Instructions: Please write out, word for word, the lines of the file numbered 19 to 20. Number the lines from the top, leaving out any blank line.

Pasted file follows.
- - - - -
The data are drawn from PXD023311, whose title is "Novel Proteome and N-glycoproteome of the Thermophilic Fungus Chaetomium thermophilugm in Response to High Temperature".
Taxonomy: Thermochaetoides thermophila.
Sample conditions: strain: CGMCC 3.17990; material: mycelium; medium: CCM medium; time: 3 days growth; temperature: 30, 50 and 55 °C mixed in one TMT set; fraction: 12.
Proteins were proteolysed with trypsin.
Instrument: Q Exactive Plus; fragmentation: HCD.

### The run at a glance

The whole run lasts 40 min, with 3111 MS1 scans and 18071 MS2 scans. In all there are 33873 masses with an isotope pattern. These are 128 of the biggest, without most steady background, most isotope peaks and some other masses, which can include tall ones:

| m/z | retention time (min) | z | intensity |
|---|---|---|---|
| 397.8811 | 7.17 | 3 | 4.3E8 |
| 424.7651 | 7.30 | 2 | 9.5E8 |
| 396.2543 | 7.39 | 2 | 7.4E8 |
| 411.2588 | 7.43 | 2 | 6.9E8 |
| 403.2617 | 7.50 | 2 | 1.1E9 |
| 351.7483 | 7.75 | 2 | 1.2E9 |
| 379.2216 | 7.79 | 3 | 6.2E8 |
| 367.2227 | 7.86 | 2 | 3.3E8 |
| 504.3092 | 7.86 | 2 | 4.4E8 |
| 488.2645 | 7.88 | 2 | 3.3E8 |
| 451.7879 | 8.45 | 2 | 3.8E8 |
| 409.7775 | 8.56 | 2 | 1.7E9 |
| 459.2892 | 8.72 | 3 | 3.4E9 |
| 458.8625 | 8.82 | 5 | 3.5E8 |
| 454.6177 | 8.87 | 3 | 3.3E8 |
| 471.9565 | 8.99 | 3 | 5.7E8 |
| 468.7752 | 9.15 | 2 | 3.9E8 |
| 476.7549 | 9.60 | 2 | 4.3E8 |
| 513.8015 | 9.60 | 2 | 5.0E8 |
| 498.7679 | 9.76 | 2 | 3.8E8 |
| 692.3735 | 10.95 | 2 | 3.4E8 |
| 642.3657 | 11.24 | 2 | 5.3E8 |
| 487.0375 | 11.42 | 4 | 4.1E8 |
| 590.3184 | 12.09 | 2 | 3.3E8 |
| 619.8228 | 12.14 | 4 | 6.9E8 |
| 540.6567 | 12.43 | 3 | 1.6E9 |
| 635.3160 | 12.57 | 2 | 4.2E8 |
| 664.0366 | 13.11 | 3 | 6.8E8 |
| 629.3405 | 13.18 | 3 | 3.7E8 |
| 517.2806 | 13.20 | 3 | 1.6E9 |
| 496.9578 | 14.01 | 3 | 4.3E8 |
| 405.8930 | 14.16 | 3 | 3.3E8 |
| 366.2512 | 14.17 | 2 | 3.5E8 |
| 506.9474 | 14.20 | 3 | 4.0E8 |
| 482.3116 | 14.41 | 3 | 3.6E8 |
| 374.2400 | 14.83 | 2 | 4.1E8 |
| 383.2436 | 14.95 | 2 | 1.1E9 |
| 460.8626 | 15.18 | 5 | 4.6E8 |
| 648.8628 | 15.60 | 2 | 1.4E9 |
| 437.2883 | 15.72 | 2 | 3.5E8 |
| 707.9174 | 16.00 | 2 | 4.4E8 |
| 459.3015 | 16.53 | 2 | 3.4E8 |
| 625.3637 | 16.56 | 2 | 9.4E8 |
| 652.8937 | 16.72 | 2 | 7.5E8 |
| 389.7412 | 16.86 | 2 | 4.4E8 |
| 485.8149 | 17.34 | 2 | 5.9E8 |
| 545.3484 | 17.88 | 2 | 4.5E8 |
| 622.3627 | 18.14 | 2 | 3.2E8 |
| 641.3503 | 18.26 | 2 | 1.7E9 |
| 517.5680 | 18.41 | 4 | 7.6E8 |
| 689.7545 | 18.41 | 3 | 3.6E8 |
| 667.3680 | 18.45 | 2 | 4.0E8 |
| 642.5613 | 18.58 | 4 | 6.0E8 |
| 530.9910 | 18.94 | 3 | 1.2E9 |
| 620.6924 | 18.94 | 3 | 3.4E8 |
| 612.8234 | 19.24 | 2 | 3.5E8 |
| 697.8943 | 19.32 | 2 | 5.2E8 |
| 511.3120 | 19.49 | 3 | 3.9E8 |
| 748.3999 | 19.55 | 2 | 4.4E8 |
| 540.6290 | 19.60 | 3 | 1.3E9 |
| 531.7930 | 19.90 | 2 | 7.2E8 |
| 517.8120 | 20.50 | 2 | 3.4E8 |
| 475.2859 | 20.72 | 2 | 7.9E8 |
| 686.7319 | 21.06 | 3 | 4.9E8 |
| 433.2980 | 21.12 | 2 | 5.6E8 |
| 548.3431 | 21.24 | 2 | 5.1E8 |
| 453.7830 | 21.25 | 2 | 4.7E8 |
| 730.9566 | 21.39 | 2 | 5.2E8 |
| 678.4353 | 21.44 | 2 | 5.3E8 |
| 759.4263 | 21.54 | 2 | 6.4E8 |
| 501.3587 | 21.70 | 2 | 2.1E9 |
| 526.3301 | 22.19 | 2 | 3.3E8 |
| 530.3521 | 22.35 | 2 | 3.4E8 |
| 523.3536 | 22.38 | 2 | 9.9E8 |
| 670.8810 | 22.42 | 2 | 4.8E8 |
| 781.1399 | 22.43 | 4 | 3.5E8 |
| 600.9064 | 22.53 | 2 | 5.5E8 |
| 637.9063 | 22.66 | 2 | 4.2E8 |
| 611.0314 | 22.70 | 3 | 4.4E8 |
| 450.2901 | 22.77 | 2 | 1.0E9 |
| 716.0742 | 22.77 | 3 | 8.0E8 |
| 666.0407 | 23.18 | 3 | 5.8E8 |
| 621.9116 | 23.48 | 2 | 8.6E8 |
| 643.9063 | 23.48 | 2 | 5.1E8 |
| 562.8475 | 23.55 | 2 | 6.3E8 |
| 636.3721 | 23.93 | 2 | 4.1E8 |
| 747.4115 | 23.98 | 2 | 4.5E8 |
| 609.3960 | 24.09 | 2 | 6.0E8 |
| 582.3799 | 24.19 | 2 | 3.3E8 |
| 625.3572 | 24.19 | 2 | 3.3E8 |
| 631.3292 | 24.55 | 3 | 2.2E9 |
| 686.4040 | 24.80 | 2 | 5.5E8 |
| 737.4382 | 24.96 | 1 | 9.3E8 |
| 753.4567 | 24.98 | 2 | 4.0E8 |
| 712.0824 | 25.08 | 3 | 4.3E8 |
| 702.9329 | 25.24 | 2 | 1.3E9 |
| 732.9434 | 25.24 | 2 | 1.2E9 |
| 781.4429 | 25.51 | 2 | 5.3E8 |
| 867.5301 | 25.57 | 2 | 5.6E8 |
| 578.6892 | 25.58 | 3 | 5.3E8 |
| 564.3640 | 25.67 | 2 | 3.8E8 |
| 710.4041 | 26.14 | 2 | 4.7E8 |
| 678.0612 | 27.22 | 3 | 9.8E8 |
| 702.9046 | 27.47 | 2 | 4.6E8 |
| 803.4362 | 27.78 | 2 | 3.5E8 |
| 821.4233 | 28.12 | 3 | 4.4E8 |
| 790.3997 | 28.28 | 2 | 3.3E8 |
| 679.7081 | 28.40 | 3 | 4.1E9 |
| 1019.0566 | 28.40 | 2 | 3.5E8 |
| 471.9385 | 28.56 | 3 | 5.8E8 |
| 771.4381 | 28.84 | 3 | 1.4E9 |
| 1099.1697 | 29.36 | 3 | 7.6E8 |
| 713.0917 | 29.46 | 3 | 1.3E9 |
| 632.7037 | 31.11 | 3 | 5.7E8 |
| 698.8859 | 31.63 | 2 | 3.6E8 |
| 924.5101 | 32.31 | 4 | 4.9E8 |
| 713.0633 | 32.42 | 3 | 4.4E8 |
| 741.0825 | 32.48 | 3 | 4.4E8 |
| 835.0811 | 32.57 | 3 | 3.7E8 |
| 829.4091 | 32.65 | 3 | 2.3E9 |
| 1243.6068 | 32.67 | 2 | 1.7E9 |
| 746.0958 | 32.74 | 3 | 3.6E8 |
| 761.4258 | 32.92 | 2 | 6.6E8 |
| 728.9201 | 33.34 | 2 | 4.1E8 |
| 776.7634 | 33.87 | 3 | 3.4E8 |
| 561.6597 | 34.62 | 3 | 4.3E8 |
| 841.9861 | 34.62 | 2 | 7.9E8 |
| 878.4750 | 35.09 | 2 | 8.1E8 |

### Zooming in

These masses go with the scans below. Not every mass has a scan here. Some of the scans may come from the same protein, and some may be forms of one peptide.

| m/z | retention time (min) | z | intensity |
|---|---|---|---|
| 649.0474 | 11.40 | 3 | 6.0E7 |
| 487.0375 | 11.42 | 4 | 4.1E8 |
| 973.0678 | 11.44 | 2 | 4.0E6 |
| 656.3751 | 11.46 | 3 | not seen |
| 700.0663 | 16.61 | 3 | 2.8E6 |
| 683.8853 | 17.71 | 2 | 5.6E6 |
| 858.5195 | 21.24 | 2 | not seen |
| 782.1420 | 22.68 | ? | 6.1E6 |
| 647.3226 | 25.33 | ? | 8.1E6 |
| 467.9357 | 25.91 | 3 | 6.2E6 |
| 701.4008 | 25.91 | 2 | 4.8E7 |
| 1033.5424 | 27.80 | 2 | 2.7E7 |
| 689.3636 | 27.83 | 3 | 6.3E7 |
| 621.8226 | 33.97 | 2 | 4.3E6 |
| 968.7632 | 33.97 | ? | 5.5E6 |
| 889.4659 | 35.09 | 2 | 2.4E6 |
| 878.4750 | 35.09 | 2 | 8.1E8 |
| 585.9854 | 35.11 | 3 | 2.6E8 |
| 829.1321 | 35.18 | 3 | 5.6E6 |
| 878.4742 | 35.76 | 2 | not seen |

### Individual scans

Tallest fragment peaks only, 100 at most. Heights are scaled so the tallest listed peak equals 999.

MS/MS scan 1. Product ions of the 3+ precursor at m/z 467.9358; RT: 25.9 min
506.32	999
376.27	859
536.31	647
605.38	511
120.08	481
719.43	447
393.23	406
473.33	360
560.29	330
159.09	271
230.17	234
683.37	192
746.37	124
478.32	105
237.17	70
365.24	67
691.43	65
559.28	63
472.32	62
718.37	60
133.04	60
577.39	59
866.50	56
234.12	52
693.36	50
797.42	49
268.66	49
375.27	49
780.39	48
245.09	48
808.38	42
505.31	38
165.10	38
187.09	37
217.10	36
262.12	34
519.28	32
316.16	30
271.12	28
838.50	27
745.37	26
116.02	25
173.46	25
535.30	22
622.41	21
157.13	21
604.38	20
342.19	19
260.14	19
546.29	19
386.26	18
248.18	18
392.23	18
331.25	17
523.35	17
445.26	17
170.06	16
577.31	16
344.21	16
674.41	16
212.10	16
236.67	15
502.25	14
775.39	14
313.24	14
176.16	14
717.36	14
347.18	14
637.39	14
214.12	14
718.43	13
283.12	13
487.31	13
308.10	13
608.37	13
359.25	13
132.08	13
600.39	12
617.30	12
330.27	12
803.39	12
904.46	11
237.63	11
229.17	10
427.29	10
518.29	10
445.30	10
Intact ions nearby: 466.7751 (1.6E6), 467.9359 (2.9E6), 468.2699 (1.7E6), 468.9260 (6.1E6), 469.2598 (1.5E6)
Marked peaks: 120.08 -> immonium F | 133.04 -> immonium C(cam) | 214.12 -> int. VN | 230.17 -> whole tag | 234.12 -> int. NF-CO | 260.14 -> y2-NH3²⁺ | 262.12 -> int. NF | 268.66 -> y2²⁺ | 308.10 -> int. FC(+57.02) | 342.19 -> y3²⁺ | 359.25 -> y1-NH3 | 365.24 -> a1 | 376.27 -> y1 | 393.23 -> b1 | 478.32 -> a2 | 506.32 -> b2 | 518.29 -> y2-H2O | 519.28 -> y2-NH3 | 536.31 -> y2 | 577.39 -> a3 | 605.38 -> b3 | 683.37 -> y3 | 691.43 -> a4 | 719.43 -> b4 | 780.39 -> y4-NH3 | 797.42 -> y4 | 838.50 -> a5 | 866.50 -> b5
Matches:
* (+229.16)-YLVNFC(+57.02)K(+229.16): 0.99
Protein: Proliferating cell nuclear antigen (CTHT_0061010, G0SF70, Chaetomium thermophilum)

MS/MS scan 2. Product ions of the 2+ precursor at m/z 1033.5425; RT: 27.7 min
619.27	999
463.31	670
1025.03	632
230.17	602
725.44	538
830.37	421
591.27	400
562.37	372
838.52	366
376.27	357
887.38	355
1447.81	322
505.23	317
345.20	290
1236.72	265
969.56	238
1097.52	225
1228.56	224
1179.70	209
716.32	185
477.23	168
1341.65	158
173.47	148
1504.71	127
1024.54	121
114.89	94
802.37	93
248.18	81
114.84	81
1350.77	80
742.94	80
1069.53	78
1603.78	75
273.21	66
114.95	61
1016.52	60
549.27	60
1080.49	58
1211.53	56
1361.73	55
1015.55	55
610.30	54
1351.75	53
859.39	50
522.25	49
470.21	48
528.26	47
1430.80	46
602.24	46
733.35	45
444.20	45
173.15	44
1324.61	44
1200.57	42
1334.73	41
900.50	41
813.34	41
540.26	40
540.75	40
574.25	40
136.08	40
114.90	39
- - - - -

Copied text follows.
| 488.2645 | 7.88 | 2 | 3.3E8 |
| 451.7879 | 8.45 | 2 | 3.8E8 |